Living Banaras

Hindu Religion in Cultural Context

Edited by Bradley R. Hertel & Cynthia Ann Humes

Subjects: Sociology Of Religion
Series: SUNY series in Hindu Studies
Paperback : 9780791413326, 320 pages, March 1993
Hardcover : 9780791413319, 320 pages, April 1993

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Table of contents




Bradley R. Hertel and Cynthia Ann Humes

1. Crossing the Water: Pilgrimage, Movement, and Environmental Scenography of the Ramlila of Ramnagar

Richard Schechner

2. Staring at Frames Till They Turn into Loops: An Excursion through Some Worlds of Tulsidas

Linda Hess

3. What's Taking Place: Neighborhood Ramlilas in Banaras

Thomas Parkhill

4. Hanuman and the Moral Physique of the Banarsi Wrestler

Joseph S. Alter

5. Religious Division and the Mythology of the Past

Mary Searle-Chatterjee

6. The Monastic Structure of Banarsi Dandi Sadhus

Dana W. Sawyer

7. The Goddess of the Vindhyas in Banaras

Cynthia Ann Humes

8. Lolark Kund: Sun and Shiva Worship in the City of Light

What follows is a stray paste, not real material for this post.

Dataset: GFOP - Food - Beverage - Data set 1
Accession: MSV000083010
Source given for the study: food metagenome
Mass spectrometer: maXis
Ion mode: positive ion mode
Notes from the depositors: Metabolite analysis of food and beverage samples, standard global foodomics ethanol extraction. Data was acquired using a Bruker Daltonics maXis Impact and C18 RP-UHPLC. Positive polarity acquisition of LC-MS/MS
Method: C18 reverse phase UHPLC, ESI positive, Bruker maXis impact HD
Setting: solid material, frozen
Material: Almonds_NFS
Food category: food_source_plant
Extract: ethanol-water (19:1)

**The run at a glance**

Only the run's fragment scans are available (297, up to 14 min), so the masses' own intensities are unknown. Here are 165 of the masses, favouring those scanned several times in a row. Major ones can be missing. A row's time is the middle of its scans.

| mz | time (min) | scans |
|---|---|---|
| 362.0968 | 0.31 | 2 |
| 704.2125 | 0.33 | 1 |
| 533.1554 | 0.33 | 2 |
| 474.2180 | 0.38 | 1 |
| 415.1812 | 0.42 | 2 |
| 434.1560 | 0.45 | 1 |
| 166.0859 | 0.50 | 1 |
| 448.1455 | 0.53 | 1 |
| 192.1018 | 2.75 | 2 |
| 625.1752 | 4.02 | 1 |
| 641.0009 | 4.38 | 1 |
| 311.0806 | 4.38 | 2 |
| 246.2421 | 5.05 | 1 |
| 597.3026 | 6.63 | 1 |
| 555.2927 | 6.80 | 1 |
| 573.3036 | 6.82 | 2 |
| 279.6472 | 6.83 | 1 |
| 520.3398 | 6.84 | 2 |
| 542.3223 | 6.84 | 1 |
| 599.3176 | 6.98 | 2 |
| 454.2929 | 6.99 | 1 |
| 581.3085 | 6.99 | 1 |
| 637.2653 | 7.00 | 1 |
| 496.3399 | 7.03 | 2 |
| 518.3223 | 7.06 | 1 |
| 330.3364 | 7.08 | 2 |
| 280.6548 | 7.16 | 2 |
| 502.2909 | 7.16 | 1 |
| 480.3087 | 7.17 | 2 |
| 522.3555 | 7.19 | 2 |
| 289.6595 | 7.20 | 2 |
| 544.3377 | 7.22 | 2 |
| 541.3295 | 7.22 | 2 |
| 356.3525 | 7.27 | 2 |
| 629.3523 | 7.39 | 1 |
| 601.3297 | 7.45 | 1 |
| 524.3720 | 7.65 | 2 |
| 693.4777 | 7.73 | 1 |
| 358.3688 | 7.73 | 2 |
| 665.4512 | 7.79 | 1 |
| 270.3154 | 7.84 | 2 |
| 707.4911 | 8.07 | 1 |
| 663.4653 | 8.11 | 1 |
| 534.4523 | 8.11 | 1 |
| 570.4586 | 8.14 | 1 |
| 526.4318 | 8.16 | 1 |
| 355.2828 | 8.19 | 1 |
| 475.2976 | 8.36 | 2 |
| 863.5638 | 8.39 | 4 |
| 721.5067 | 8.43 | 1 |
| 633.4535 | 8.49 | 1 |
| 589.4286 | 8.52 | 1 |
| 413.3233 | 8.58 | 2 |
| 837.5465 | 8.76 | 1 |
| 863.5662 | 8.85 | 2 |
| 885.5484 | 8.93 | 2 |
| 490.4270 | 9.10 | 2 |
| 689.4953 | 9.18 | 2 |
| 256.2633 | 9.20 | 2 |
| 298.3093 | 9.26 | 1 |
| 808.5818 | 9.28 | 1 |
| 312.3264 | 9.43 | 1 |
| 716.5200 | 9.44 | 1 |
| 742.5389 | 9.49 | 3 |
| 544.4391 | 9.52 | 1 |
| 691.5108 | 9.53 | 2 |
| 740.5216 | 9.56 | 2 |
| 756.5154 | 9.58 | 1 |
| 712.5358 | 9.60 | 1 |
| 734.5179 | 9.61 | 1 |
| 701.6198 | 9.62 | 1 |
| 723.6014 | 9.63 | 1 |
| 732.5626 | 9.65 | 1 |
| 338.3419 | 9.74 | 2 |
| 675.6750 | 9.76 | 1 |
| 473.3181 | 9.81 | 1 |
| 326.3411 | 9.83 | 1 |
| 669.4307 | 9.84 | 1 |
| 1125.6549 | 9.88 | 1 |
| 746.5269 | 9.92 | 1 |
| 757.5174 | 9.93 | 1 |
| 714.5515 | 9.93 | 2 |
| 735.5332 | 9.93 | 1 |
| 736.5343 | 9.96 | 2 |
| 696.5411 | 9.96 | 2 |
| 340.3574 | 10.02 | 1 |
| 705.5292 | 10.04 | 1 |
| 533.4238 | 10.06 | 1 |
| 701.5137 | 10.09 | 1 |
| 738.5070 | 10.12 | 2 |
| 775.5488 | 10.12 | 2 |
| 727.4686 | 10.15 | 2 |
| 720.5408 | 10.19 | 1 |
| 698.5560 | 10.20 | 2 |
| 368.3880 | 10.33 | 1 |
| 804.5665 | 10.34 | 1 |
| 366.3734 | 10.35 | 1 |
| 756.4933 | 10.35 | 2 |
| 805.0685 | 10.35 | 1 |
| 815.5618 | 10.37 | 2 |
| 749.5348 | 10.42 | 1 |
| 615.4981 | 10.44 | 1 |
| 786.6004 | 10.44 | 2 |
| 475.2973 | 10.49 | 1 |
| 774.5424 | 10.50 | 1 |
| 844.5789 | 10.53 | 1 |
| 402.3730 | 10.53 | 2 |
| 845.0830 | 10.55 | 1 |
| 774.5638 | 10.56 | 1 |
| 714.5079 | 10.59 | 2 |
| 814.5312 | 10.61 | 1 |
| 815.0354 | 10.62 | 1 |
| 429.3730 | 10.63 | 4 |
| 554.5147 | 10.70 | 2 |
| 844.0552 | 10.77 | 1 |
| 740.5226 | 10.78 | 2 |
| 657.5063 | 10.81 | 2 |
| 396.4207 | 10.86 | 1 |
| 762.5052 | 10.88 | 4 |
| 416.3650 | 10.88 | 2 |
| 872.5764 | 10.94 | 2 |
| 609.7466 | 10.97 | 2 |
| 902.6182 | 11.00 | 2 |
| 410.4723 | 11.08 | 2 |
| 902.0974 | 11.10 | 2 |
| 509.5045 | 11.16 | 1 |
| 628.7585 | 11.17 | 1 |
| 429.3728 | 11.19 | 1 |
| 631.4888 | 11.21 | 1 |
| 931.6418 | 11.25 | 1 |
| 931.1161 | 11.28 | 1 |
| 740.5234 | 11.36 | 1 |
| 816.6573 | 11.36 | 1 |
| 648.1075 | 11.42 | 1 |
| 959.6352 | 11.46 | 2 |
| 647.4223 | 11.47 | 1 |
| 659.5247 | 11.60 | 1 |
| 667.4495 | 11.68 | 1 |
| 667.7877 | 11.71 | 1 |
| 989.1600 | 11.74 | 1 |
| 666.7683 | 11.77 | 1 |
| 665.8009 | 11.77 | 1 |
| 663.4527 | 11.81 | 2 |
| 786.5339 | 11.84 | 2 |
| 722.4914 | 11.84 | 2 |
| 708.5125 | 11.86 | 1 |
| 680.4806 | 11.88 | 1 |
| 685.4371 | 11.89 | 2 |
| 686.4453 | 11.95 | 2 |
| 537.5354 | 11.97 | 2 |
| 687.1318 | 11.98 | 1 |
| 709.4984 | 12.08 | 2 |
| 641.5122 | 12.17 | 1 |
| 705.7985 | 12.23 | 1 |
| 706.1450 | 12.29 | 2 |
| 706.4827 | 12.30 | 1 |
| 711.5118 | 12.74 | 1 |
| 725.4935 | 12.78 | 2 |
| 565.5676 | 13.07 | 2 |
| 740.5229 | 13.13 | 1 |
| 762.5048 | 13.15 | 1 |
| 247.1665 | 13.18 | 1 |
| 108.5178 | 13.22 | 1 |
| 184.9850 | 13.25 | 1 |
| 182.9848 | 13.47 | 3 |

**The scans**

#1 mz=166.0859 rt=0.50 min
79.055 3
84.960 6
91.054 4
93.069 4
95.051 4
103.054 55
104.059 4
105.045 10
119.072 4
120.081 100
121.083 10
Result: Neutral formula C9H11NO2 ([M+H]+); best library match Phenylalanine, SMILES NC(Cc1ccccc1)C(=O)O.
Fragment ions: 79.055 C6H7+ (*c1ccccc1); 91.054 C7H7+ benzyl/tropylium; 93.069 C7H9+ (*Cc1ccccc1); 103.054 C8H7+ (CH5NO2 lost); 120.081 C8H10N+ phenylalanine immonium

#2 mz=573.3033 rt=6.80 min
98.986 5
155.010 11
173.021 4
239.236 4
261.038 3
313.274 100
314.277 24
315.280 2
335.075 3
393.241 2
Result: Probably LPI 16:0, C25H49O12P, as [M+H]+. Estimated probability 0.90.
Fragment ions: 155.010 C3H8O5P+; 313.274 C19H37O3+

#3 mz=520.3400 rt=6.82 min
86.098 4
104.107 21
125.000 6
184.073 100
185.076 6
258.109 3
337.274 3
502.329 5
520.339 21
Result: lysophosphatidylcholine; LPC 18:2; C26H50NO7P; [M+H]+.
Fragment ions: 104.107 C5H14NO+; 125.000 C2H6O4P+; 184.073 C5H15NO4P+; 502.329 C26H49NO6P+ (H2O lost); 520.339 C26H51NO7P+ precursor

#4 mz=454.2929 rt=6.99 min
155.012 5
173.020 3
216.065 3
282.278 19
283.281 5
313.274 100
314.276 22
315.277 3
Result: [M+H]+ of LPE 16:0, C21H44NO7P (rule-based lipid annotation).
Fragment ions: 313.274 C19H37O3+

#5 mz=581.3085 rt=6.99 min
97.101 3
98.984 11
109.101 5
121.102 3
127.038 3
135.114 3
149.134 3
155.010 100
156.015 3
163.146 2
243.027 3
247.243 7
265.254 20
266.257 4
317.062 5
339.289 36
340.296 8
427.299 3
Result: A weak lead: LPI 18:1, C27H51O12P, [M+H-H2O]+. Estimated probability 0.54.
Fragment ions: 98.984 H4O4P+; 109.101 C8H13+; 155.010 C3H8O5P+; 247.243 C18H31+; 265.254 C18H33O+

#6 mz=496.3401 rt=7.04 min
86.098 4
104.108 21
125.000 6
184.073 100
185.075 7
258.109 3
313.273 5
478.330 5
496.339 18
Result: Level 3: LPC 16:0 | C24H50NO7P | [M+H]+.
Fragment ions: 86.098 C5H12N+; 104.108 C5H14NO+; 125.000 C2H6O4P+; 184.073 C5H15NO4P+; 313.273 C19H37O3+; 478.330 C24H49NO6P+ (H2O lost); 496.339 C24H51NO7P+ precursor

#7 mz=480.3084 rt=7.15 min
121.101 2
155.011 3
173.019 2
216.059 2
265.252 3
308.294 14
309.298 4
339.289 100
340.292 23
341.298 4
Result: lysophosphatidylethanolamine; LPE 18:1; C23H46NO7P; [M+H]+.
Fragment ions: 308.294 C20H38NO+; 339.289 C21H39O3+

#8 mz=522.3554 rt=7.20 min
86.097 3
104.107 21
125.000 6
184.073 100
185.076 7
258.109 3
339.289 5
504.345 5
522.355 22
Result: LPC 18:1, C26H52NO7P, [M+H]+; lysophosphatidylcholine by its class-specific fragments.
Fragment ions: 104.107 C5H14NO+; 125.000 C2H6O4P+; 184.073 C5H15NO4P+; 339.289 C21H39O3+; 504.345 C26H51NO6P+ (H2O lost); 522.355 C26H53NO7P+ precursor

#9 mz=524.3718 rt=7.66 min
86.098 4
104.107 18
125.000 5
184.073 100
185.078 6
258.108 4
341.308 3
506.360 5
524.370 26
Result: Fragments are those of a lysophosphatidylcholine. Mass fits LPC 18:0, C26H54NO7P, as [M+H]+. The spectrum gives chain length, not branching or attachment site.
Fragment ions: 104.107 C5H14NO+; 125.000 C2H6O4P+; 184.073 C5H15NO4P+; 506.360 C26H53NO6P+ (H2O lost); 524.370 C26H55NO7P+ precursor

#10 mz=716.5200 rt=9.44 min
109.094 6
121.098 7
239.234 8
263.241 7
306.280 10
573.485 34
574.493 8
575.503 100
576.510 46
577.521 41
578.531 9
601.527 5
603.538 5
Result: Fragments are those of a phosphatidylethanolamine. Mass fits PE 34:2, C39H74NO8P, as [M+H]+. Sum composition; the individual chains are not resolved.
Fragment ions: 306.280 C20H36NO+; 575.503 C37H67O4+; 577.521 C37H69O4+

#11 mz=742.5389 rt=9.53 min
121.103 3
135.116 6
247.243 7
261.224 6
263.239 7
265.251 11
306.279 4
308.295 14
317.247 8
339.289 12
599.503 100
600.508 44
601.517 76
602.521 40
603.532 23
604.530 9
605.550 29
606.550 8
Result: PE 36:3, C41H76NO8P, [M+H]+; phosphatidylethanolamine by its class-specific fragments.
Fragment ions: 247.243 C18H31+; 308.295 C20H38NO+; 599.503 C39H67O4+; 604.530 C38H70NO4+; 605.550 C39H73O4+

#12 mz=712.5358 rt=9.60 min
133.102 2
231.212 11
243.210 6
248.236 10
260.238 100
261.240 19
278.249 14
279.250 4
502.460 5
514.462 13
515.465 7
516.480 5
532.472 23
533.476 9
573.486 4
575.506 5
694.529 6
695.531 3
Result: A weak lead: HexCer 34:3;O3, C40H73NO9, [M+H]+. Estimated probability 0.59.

Ratnesh K. Pathak and Cynthia Ann Humes

9. Language Choice, Religion, and Identity in the Banarsi Community

Beth Simon


Cynthia Ann Humes

A. The Thirty-One-Day Program of the Ramnagar Ramlila

B. An Encapsulation of the Ramcharitmanas by Tulsidas

C. Major Characters of the Ramayana

D. General Glossary





By focusing on contemporary popular religious traditions, the book represents a substantial contribution to the study of modern religious practices in Banaras, holy city of India. This book offers in-depth, ethnographic views of many contemporary popular religious practices that have, for the most part, received little attention by scholars. Topics covered include the Ramlila celebrations, devotion to Hanuman, and goddess worship, and the way that Banarsi Boli, the local dialect of Banaras, supports its users in their identification with the sacred city.

Bradley R. Hertel is Associate Professor of Sociology in the Department of Sociology at Virginia Polytechnic Institute and State University. Cynthia Ann Humes is Assistant Professor of Philosophy and Religion in the Department of Philosophy and Religion at Claremont McKenna College.


"The book builds upon previous work about the importance of Banaras; it adds to our empirical understanding of society and culture in India; and it provides one of the best examples I have seen of fieldwork based research where different individual scholars, commenting from various perspectives, achieve a holistic, comprehensive result. " — Charles R. Brooks, John Jay College, City University of New York